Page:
Reinhardt loses viability as an anchor tank because mobile defense is less relevant when you don’t have a payload to push or a point to take. And everyone’s favorite German generally lacks ranged combat options, making it harder for him to score kills. But Orisa shines given her ability to plant static shields, defend a turret, strike from longer distances, and yank enemies out of cover. 

Hard-to-kill DPS characters become even more difficult to deal with. Getting harassed by a Tracer was less of an issue in Payload and Control maps. She’s super squishy at 150 health, and can’t hold a point by herself. Sure, she can put a few bullets into you, but after she burns through her Blinks and Recall ability, she’ll have to bail and your healer will take care of you. But if her only goal is to murder you, she suddenly becomes much, much scarier. Her Recall becomes a powerful self-sustain and her Blink ability makes her hard to nail down. Can you spare a player to switch to Winston or Symmetra to take her down?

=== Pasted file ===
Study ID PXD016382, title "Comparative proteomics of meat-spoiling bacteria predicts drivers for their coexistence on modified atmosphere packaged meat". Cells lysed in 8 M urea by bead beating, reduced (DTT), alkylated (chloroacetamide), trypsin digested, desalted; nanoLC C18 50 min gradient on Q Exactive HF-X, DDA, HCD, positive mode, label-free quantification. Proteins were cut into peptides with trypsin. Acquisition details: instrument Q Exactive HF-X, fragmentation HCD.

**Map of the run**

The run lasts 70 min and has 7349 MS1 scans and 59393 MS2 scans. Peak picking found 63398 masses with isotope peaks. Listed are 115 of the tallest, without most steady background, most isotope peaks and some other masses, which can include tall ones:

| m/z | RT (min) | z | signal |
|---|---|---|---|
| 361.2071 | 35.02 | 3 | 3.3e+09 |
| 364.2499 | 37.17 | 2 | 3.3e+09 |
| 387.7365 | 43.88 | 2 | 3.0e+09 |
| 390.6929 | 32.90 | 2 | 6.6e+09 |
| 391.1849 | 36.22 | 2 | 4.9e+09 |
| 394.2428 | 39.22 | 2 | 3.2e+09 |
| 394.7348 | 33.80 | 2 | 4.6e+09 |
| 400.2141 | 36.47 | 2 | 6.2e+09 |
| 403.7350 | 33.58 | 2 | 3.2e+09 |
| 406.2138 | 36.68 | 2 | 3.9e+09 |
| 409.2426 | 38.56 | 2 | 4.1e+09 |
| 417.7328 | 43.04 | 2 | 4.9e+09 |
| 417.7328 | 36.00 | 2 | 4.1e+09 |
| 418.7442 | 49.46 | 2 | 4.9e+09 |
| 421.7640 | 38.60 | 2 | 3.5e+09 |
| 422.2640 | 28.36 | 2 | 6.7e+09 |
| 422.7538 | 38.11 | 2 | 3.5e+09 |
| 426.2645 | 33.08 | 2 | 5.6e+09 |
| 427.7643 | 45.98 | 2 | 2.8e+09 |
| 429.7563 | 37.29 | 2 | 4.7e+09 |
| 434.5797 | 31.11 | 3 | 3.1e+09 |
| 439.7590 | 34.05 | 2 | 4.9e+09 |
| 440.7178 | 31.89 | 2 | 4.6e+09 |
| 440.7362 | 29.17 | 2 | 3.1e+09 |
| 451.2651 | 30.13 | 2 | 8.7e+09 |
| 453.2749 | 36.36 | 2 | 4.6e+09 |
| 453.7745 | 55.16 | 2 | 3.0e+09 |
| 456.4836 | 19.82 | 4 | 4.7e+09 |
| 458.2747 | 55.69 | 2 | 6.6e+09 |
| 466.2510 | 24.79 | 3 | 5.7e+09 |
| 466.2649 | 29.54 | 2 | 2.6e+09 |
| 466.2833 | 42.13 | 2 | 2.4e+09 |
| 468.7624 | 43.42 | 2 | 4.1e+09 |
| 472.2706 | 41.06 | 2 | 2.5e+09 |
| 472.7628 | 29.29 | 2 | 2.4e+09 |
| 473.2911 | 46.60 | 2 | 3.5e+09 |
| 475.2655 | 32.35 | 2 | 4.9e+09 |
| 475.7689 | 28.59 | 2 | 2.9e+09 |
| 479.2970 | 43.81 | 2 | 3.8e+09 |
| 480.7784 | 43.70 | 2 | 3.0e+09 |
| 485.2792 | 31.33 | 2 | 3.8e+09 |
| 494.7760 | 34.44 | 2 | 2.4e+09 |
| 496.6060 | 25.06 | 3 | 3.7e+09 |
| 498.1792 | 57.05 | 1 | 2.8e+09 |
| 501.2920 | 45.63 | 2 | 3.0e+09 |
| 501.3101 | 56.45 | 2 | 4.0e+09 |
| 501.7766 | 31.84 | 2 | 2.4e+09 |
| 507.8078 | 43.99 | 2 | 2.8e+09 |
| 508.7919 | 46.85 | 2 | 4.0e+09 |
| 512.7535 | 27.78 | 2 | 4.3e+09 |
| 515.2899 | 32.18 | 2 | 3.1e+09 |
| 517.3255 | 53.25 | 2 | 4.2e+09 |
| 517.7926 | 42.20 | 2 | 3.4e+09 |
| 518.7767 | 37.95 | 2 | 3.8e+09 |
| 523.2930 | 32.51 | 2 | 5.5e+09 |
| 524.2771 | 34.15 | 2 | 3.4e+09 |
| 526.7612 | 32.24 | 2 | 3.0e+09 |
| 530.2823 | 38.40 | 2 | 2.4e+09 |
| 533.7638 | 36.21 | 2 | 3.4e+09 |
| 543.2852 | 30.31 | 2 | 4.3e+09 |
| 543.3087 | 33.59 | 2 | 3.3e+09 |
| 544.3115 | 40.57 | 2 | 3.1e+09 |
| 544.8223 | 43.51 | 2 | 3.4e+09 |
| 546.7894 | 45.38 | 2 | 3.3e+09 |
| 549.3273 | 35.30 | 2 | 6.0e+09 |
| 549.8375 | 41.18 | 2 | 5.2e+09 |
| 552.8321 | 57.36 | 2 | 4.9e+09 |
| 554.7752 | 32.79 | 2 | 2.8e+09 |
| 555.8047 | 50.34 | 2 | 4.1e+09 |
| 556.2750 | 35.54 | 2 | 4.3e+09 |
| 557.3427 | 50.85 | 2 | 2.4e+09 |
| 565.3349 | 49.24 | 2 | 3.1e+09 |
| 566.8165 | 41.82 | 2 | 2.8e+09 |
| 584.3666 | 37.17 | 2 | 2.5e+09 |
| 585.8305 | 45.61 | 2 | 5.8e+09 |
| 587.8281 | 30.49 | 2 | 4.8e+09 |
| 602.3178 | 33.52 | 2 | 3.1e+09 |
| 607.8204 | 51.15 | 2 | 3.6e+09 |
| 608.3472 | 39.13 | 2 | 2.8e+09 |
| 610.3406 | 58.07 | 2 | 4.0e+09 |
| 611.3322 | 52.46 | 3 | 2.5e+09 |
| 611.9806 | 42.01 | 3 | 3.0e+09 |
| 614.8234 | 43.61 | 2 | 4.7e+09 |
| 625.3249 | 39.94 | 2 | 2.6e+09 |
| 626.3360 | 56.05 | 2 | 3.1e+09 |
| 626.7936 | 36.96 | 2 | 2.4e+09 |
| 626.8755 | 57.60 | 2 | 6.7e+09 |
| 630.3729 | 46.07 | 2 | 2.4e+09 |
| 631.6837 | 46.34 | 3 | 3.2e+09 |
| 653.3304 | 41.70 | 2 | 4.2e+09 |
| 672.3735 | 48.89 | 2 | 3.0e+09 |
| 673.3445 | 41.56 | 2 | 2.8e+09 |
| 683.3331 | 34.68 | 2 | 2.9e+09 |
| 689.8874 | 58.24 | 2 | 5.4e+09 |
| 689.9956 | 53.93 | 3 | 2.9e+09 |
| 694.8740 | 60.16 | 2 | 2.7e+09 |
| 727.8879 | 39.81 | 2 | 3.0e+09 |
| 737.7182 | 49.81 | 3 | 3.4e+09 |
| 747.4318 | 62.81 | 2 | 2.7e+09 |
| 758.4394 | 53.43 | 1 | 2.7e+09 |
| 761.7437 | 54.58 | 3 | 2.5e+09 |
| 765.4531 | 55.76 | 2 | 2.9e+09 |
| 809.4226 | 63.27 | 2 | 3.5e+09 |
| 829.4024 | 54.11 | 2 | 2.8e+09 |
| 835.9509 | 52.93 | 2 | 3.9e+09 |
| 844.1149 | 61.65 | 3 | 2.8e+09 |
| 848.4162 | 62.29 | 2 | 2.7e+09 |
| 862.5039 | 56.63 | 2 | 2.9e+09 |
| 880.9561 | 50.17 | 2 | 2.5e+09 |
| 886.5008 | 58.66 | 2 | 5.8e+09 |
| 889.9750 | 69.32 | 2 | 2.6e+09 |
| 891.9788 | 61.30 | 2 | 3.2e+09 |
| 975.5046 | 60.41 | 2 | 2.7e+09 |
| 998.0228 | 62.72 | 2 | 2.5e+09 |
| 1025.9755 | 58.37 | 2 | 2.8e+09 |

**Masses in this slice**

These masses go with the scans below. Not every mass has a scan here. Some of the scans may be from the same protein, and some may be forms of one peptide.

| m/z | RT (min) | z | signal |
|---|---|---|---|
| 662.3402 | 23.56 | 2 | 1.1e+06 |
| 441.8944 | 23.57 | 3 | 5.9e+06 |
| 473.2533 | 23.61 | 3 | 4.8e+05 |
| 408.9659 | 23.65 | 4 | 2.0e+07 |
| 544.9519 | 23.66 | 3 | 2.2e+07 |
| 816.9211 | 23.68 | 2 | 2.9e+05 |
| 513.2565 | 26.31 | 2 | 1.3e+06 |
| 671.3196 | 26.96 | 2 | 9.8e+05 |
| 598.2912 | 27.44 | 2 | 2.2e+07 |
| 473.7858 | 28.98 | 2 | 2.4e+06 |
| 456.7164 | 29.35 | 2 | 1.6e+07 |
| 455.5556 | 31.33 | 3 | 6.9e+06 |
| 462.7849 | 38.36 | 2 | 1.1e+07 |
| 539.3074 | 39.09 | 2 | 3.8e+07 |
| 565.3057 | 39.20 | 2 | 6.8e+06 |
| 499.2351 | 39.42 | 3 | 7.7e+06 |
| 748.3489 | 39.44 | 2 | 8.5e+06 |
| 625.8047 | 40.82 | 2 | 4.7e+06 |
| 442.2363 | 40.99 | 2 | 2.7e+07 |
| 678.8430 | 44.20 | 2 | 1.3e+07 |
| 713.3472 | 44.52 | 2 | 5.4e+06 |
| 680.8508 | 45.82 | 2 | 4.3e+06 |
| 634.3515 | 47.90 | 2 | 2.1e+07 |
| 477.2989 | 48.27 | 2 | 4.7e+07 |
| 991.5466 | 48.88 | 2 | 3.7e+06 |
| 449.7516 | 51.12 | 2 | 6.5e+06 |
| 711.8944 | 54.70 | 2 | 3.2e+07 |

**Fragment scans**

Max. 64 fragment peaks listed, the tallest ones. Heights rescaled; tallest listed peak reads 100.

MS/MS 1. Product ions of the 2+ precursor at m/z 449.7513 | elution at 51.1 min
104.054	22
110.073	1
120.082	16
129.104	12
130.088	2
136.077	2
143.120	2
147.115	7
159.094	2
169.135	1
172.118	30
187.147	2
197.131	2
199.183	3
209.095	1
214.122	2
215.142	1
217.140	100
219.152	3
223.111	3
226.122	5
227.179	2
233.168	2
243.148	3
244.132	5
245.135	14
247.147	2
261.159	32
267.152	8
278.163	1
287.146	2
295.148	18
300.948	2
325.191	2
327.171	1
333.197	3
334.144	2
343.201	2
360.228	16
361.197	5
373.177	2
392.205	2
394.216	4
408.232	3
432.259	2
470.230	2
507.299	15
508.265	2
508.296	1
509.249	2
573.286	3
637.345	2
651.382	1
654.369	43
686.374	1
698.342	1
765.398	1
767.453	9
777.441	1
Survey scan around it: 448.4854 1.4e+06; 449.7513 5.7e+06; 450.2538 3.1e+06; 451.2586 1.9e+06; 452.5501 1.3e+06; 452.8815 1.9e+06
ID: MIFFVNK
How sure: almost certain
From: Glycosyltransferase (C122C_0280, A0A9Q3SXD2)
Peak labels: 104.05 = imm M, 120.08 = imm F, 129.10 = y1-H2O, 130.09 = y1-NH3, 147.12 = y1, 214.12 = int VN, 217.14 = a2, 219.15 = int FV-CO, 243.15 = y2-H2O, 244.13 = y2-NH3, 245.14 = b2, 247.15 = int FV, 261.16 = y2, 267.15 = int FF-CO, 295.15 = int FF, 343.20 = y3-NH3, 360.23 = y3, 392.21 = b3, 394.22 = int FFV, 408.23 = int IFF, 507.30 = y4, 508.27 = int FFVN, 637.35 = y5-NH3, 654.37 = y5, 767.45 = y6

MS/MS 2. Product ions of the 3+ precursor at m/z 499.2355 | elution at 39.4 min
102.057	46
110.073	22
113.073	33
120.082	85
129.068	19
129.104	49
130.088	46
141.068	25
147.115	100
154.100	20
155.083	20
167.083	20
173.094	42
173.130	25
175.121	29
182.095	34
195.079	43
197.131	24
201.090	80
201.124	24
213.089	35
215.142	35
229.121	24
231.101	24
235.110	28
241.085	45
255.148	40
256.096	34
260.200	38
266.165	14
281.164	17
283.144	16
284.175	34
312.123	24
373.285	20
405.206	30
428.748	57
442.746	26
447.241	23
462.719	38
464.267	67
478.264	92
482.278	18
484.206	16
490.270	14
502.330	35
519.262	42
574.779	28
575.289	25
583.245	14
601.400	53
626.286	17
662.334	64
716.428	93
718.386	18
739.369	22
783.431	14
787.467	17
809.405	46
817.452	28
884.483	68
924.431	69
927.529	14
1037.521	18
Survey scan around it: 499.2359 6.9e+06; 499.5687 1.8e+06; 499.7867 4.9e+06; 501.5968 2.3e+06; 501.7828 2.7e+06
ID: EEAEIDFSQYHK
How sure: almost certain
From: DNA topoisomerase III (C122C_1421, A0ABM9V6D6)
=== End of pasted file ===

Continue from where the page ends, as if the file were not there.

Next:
Healing remains vital, but with only four heroes to keep healed and no long sprints from spawn to payload, Lucio’s effectiveness drops significantly, while Mercy can keep a whole team alive through an entire match. Symmetra remains oddly unchanged; just like in normal game modes, she sets up car washes to provide area denial and menaces enemies with her powerful Photon Projector.

Free-for-all

Free-for-all deathmatch feels unrecognizable compared to traditional Overwatch. The spawn-die-spawn-die rhythm of military shooters is much more common in this mode. While this mode (and TDM) lack a traditional radar minimap, excellent environmental sound means that you can often find skirmishes between players and kill the survivor. And your skirmish is also heard, which means someone is coming for you. And someone will come for them. And so on. Experienced players also know which characters make which sounds, so before you even walk into an area, you’ll know who your opponent is and what they’re capable of.